archaeology
subscribe
Special Introductory Offer!

New Thoughts on Turkey’s Oldest Temple Complex

Thursday, May 14, 2020

Gobekli Tepe EnclosureTEL AVIV, ISRAEL—According to a Haaretz report, Gil Haklay of the Israel Antiquities Authority and Avi Gopher of Tel Aviv University employed a computer algorithm to analyze the design of Göbekli Tepe, a temple complex in southeastern Anatolia thought to have been built by hunter gatherers some 11,500 years ago. The complex includes concentric, roughly circular structures featuring pairs of pillars set in the centers of the circles, Haklay said. It had been previously suggested that all of the structures were built over time, but Haklay and Gopher suggest the construction of the oldest buildings at the site was planned as a single project. The analysis revealed, Haklay explained, that the centers of three of the stone circles were placed roughly midway between their central pillars. Those three points, when linked, are within about ten inches of forming an equilateral triangle with sides measuring about 63 feet long. “The enclosures all have different sizes and shapes so the odds that these center points would form an equilateral triangle by chance are very low,” he said. Gopher added that the project would have required the labor of at least hundreds of people and could mark the beginnings of stratified society. For more on the site, go to "Skull Cult at Göbekli Tepe," one of ARCHAEOLOGY's Top 10 Discoveries of 2017.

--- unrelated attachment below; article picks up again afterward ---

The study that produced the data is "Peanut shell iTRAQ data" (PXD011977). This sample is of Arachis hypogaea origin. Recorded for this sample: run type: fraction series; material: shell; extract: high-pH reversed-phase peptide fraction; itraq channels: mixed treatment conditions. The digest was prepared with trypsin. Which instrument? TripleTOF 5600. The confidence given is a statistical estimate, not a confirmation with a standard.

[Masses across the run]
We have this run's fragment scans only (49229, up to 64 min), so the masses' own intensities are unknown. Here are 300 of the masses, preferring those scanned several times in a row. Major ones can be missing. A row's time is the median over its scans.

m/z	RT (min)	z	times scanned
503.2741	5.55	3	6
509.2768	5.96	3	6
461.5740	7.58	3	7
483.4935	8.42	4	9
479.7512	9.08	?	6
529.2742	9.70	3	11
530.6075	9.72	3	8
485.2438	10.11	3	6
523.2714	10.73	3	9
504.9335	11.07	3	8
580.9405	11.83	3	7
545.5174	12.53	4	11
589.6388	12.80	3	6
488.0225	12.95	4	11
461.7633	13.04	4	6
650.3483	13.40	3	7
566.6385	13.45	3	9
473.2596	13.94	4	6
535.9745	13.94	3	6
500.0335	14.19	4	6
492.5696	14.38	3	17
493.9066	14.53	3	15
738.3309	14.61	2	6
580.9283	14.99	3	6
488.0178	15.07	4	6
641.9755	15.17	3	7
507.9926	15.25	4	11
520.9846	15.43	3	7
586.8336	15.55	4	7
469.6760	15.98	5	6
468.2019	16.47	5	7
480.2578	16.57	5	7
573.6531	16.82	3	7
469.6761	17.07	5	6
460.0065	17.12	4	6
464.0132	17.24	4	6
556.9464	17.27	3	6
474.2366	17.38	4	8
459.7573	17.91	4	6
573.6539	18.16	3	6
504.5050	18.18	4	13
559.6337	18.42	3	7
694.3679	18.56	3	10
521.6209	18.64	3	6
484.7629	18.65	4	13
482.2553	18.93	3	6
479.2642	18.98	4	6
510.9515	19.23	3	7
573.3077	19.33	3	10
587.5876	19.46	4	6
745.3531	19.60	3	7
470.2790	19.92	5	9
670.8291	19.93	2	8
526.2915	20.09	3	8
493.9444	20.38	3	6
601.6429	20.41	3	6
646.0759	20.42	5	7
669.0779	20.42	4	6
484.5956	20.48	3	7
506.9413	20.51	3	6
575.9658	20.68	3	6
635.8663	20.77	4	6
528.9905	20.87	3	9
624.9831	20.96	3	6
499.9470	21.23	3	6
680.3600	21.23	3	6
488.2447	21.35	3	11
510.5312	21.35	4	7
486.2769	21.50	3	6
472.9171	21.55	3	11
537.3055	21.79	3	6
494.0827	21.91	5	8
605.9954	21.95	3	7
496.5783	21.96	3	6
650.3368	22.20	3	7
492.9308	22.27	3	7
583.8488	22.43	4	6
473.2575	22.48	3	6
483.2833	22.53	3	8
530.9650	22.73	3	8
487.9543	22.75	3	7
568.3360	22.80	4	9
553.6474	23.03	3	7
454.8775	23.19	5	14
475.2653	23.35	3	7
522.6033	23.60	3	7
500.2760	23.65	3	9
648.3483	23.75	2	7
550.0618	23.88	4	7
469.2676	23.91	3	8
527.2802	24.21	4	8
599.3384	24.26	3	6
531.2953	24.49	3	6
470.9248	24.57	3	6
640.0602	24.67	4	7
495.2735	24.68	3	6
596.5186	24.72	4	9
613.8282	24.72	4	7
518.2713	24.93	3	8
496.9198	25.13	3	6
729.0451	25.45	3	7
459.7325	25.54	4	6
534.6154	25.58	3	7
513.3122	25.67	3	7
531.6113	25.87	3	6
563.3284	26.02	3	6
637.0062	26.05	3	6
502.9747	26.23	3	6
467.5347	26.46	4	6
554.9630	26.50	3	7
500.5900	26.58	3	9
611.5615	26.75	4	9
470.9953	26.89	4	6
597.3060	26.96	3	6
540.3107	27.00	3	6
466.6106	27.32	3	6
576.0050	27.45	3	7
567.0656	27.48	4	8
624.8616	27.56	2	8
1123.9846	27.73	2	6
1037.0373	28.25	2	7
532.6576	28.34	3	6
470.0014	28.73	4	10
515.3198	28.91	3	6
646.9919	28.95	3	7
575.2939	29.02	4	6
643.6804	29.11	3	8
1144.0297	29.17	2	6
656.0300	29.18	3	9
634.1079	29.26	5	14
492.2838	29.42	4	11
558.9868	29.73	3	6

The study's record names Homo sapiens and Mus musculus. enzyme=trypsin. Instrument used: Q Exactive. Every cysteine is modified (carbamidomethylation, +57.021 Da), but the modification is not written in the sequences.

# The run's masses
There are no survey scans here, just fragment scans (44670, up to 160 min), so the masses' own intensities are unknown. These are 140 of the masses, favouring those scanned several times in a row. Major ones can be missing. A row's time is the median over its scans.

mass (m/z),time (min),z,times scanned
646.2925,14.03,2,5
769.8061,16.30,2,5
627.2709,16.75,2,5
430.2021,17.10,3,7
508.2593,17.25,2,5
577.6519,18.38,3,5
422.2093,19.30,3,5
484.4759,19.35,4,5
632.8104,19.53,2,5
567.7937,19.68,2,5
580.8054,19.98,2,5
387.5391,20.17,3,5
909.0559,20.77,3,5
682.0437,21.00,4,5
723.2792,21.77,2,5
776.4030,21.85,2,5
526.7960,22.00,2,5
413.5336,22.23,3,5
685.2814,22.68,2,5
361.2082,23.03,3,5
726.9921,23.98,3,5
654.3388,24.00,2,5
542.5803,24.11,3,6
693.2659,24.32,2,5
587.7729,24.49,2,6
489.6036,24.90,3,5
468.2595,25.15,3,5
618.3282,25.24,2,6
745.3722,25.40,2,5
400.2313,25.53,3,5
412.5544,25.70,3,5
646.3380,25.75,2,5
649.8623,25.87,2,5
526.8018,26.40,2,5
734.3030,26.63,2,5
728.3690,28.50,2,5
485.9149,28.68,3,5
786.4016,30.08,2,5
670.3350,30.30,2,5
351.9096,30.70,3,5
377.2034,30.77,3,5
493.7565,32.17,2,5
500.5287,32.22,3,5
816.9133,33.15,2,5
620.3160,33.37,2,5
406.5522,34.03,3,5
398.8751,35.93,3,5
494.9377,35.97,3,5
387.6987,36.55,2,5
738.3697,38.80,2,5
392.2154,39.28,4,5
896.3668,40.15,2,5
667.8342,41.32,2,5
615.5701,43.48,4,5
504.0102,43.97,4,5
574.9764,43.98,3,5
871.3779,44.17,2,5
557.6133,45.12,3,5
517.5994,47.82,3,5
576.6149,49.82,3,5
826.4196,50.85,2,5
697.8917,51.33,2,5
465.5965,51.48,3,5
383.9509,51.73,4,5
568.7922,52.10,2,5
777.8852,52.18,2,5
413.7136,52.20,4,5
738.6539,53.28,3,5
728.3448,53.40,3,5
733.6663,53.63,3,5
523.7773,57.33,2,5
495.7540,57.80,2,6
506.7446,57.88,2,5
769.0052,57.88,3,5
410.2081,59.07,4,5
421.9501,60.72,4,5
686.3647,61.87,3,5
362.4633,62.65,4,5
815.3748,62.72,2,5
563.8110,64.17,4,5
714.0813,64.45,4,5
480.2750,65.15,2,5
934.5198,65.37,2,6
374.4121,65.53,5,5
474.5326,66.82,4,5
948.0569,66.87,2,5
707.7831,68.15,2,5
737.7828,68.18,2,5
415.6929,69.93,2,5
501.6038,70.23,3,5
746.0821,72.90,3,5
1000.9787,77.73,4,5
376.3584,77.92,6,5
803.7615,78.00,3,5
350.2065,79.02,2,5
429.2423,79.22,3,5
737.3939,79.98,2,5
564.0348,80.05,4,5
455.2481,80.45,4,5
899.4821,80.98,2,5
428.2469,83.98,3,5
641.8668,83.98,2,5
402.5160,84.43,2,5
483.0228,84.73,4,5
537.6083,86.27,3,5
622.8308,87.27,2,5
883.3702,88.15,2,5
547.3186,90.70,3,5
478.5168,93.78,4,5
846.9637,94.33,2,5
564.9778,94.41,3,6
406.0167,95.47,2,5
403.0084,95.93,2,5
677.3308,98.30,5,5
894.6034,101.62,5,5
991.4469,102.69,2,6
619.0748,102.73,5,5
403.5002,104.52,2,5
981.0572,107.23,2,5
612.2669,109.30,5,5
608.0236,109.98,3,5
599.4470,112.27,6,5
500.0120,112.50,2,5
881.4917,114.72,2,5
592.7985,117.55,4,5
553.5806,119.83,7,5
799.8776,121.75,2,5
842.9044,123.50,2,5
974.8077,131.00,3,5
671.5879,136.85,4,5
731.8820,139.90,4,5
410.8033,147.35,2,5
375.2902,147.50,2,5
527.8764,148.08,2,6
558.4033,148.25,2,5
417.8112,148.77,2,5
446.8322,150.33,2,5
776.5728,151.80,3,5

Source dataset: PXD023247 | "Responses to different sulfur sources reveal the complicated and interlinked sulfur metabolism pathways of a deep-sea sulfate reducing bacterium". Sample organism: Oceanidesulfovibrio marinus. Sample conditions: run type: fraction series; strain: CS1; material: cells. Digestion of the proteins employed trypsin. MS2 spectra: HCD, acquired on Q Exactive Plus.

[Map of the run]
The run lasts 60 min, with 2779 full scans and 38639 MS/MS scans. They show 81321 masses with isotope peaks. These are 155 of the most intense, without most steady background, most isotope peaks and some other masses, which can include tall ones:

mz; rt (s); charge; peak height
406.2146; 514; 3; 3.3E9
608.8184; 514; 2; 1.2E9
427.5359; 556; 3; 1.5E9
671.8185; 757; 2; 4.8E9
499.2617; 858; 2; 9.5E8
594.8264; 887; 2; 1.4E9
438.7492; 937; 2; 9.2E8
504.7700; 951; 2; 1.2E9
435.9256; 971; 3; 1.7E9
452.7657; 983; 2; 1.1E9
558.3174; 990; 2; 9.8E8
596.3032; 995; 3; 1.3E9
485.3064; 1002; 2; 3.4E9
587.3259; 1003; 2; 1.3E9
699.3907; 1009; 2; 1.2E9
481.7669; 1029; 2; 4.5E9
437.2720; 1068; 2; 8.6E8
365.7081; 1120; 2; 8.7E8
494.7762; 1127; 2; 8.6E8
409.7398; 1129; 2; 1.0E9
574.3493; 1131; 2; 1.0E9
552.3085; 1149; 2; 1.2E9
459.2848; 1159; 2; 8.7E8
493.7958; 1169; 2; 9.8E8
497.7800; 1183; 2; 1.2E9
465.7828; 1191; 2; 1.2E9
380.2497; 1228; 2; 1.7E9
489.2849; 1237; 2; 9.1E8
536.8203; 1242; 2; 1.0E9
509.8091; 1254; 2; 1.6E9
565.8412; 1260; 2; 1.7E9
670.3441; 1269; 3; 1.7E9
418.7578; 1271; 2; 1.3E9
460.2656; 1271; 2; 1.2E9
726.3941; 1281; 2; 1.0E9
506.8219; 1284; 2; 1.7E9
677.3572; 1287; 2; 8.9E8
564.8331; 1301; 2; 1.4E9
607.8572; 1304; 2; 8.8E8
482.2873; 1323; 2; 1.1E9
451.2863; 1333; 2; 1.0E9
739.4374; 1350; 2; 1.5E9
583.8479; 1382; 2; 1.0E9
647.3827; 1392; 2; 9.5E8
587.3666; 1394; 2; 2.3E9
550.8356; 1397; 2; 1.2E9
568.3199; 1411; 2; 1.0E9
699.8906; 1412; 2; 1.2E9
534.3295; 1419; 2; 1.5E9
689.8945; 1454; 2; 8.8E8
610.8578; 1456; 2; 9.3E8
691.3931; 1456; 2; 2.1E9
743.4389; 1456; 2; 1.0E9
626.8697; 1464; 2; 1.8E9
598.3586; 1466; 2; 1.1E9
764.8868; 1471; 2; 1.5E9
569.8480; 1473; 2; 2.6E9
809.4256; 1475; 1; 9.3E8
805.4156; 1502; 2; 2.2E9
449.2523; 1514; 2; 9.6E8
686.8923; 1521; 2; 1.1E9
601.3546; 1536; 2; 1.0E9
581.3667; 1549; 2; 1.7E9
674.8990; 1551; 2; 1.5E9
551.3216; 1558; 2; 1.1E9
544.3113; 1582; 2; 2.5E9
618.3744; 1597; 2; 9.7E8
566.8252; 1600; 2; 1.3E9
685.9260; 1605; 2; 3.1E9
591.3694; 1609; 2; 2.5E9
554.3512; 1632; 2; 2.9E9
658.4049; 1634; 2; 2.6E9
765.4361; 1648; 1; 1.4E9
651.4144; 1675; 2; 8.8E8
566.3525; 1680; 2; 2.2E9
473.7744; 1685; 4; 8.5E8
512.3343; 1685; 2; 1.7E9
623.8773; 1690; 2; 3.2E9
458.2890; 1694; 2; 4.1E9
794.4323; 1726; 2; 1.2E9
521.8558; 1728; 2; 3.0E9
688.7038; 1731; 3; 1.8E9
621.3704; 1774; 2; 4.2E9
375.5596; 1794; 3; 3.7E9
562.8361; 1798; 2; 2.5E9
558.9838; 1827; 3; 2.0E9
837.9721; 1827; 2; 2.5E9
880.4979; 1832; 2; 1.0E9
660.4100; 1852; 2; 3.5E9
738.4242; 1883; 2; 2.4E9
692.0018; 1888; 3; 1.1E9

Advertisement

Advertisement


Advertisement